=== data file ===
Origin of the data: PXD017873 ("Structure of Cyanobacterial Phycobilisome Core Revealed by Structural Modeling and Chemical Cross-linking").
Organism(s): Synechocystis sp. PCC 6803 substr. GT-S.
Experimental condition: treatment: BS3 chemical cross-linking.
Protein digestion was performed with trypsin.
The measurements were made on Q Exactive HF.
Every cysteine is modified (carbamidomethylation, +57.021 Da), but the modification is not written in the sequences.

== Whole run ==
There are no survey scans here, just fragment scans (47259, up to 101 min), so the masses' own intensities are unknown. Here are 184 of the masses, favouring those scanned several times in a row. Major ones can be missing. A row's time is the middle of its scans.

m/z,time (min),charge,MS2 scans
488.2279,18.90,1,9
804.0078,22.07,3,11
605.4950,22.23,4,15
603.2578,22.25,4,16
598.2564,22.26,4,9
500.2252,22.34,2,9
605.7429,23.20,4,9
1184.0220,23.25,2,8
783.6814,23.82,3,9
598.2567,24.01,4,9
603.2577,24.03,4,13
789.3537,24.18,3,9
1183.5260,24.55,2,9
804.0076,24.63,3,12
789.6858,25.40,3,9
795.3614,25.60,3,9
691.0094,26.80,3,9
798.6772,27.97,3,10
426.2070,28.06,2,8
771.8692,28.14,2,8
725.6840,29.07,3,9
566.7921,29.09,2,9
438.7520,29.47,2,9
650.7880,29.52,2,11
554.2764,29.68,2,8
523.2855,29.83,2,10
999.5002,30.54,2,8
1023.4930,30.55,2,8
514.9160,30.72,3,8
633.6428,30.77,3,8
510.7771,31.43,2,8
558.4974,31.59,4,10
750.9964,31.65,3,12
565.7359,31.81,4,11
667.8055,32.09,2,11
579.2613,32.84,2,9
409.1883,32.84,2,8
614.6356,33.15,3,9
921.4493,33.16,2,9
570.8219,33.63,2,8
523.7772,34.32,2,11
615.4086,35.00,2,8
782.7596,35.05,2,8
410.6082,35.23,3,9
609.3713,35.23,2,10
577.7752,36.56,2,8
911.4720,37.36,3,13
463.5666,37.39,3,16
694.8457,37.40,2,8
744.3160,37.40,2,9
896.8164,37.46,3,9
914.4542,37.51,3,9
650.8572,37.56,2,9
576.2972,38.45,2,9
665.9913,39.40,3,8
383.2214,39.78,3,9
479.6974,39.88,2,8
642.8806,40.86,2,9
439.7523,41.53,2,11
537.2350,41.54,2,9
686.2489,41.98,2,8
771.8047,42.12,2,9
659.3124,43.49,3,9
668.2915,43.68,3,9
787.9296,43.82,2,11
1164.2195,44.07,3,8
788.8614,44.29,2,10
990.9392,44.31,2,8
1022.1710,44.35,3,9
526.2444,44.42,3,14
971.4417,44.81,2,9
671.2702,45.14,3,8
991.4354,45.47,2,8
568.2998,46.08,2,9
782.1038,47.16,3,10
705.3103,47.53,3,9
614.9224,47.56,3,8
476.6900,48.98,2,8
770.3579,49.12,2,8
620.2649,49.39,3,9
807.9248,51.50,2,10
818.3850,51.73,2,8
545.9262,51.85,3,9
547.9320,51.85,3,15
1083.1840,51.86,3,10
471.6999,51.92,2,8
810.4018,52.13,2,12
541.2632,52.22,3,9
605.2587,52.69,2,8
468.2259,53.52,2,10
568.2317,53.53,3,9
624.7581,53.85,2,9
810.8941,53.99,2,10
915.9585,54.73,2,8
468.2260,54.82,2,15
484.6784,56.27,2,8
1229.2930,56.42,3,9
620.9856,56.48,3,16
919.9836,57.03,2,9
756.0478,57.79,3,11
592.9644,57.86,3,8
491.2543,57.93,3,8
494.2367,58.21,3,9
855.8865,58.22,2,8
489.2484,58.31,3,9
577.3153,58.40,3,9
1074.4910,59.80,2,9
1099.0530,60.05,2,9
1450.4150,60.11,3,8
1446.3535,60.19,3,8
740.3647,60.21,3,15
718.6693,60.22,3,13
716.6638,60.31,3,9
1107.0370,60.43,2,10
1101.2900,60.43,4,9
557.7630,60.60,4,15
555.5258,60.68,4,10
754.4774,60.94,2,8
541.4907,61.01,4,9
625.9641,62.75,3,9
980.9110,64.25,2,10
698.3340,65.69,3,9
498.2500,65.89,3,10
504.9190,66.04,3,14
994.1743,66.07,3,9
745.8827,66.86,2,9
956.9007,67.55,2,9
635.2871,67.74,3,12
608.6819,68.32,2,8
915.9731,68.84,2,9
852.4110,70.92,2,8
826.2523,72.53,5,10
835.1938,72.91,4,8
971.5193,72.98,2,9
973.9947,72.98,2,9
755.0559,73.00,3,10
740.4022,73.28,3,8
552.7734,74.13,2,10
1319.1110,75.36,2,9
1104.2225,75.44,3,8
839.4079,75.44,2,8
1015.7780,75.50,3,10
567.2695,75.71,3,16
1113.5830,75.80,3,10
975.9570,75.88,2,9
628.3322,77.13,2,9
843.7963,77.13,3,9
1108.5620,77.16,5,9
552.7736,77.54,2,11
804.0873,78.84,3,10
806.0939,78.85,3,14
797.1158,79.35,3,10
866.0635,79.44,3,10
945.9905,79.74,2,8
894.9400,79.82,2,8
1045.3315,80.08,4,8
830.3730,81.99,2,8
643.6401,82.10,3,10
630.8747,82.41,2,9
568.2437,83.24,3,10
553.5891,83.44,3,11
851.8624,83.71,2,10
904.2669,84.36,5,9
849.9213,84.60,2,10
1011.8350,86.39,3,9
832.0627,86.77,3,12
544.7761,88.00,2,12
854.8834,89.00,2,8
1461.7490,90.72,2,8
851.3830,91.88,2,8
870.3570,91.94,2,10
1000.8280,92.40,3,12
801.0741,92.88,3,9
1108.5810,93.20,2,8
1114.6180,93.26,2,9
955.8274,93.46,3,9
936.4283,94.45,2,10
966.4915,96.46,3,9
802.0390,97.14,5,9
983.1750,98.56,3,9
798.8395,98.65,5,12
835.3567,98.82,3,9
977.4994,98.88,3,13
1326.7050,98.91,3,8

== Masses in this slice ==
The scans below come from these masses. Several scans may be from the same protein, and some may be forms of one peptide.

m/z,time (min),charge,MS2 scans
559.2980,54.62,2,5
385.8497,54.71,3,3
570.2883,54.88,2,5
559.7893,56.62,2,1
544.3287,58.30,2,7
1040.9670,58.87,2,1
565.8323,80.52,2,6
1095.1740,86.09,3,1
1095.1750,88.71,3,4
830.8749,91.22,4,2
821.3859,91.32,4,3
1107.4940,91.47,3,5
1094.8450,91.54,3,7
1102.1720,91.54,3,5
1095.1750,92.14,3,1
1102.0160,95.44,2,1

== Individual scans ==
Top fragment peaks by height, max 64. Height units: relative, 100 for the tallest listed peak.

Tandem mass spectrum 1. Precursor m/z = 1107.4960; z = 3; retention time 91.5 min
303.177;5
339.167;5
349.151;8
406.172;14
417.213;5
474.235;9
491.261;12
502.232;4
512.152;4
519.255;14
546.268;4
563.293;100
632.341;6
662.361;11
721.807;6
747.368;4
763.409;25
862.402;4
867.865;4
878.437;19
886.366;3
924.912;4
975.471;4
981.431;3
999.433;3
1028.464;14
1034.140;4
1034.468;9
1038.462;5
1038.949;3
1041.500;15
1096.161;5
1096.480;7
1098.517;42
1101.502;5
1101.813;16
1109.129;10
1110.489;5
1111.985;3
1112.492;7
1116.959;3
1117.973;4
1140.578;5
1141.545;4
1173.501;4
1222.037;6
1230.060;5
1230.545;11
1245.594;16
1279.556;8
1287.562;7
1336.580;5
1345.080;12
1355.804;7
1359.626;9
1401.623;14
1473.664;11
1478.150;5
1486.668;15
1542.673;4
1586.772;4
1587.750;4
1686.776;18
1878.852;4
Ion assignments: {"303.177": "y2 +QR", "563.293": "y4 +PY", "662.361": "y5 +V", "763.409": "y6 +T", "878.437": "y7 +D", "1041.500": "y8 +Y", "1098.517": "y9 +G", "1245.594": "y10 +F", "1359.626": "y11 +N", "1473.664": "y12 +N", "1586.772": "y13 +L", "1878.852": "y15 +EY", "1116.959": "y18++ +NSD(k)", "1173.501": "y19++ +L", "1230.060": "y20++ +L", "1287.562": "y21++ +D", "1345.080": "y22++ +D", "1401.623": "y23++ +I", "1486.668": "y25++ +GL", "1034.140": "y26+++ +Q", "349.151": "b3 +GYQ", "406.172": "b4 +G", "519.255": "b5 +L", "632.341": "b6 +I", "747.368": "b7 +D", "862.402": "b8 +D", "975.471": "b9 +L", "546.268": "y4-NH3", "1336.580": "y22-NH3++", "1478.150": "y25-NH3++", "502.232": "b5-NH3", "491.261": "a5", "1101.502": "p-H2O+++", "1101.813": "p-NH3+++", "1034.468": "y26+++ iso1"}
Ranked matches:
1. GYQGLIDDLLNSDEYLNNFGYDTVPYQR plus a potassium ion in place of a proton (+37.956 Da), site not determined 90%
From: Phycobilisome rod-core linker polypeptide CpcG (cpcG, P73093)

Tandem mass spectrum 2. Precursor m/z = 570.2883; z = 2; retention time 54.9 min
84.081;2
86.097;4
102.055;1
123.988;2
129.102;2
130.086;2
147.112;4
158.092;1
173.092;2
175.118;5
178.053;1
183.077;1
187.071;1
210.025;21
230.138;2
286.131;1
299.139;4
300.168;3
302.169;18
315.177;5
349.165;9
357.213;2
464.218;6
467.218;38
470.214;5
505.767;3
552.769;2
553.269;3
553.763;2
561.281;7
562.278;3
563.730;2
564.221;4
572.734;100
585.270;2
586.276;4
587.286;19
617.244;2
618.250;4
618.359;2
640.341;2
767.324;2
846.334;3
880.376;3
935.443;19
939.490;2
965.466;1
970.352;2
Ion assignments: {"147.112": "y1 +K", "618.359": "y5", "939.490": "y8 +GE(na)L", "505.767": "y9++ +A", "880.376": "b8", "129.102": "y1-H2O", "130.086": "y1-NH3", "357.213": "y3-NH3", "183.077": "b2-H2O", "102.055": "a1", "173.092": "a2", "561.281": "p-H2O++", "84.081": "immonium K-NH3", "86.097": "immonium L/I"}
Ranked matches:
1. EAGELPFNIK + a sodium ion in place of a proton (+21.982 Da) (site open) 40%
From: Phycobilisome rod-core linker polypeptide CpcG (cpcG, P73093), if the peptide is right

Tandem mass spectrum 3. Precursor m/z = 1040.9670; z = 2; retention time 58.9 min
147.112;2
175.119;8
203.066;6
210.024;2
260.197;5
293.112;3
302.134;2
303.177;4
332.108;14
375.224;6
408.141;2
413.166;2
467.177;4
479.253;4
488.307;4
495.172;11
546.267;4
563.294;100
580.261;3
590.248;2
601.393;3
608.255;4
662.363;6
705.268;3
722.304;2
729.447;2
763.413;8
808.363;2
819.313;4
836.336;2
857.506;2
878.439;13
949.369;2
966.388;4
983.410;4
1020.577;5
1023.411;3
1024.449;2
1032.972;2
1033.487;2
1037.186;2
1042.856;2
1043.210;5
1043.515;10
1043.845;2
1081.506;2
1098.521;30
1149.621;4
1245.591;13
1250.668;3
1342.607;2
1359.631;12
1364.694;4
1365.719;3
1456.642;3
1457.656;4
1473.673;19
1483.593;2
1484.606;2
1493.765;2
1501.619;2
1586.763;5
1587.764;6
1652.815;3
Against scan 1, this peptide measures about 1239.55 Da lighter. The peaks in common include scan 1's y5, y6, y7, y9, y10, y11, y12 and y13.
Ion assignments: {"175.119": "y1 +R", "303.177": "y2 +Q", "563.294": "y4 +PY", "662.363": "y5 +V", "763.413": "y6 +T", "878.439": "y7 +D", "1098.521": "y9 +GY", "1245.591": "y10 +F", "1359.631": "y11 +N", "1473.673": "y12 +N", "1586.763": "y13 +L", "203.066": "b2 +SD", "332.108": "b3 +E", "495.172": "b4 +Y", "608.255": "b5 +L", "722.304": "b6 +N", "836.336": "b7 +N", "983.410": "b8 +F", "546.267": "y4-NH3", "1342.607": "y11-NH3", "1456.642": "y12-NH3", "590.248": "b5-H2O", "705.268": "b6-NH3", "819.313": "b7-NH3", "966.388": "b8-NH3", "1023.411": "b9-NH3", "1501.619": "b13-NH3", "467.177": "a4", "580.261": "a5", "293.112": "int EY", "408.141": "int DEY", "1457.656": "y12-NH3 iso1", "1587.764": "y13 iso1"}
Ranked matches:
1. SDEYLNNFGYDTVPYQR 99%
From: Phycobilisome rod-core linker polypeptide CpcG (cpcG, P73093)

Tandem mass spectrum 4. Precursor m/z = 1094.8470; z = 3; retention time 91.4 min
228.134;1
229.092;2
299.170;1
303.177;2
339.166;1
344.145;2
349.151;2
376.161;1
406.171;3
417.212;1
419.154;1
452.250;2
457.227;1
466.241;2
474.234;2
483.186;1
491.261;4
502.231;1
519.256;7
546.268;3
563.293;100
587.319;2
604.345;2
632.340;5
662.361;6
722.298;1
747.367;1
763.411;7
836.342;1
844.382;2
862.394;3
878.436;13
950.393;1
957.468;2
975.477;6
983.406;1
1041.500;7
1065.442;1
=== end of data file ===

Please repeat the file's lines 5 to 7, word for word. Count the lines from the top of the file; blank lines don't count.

The measurements were made on Q Exactive HF.
Every cysteine is modified (carbamidomethylation, +57.021 Da), but the modification is not written in the sequences.

== Whole run ==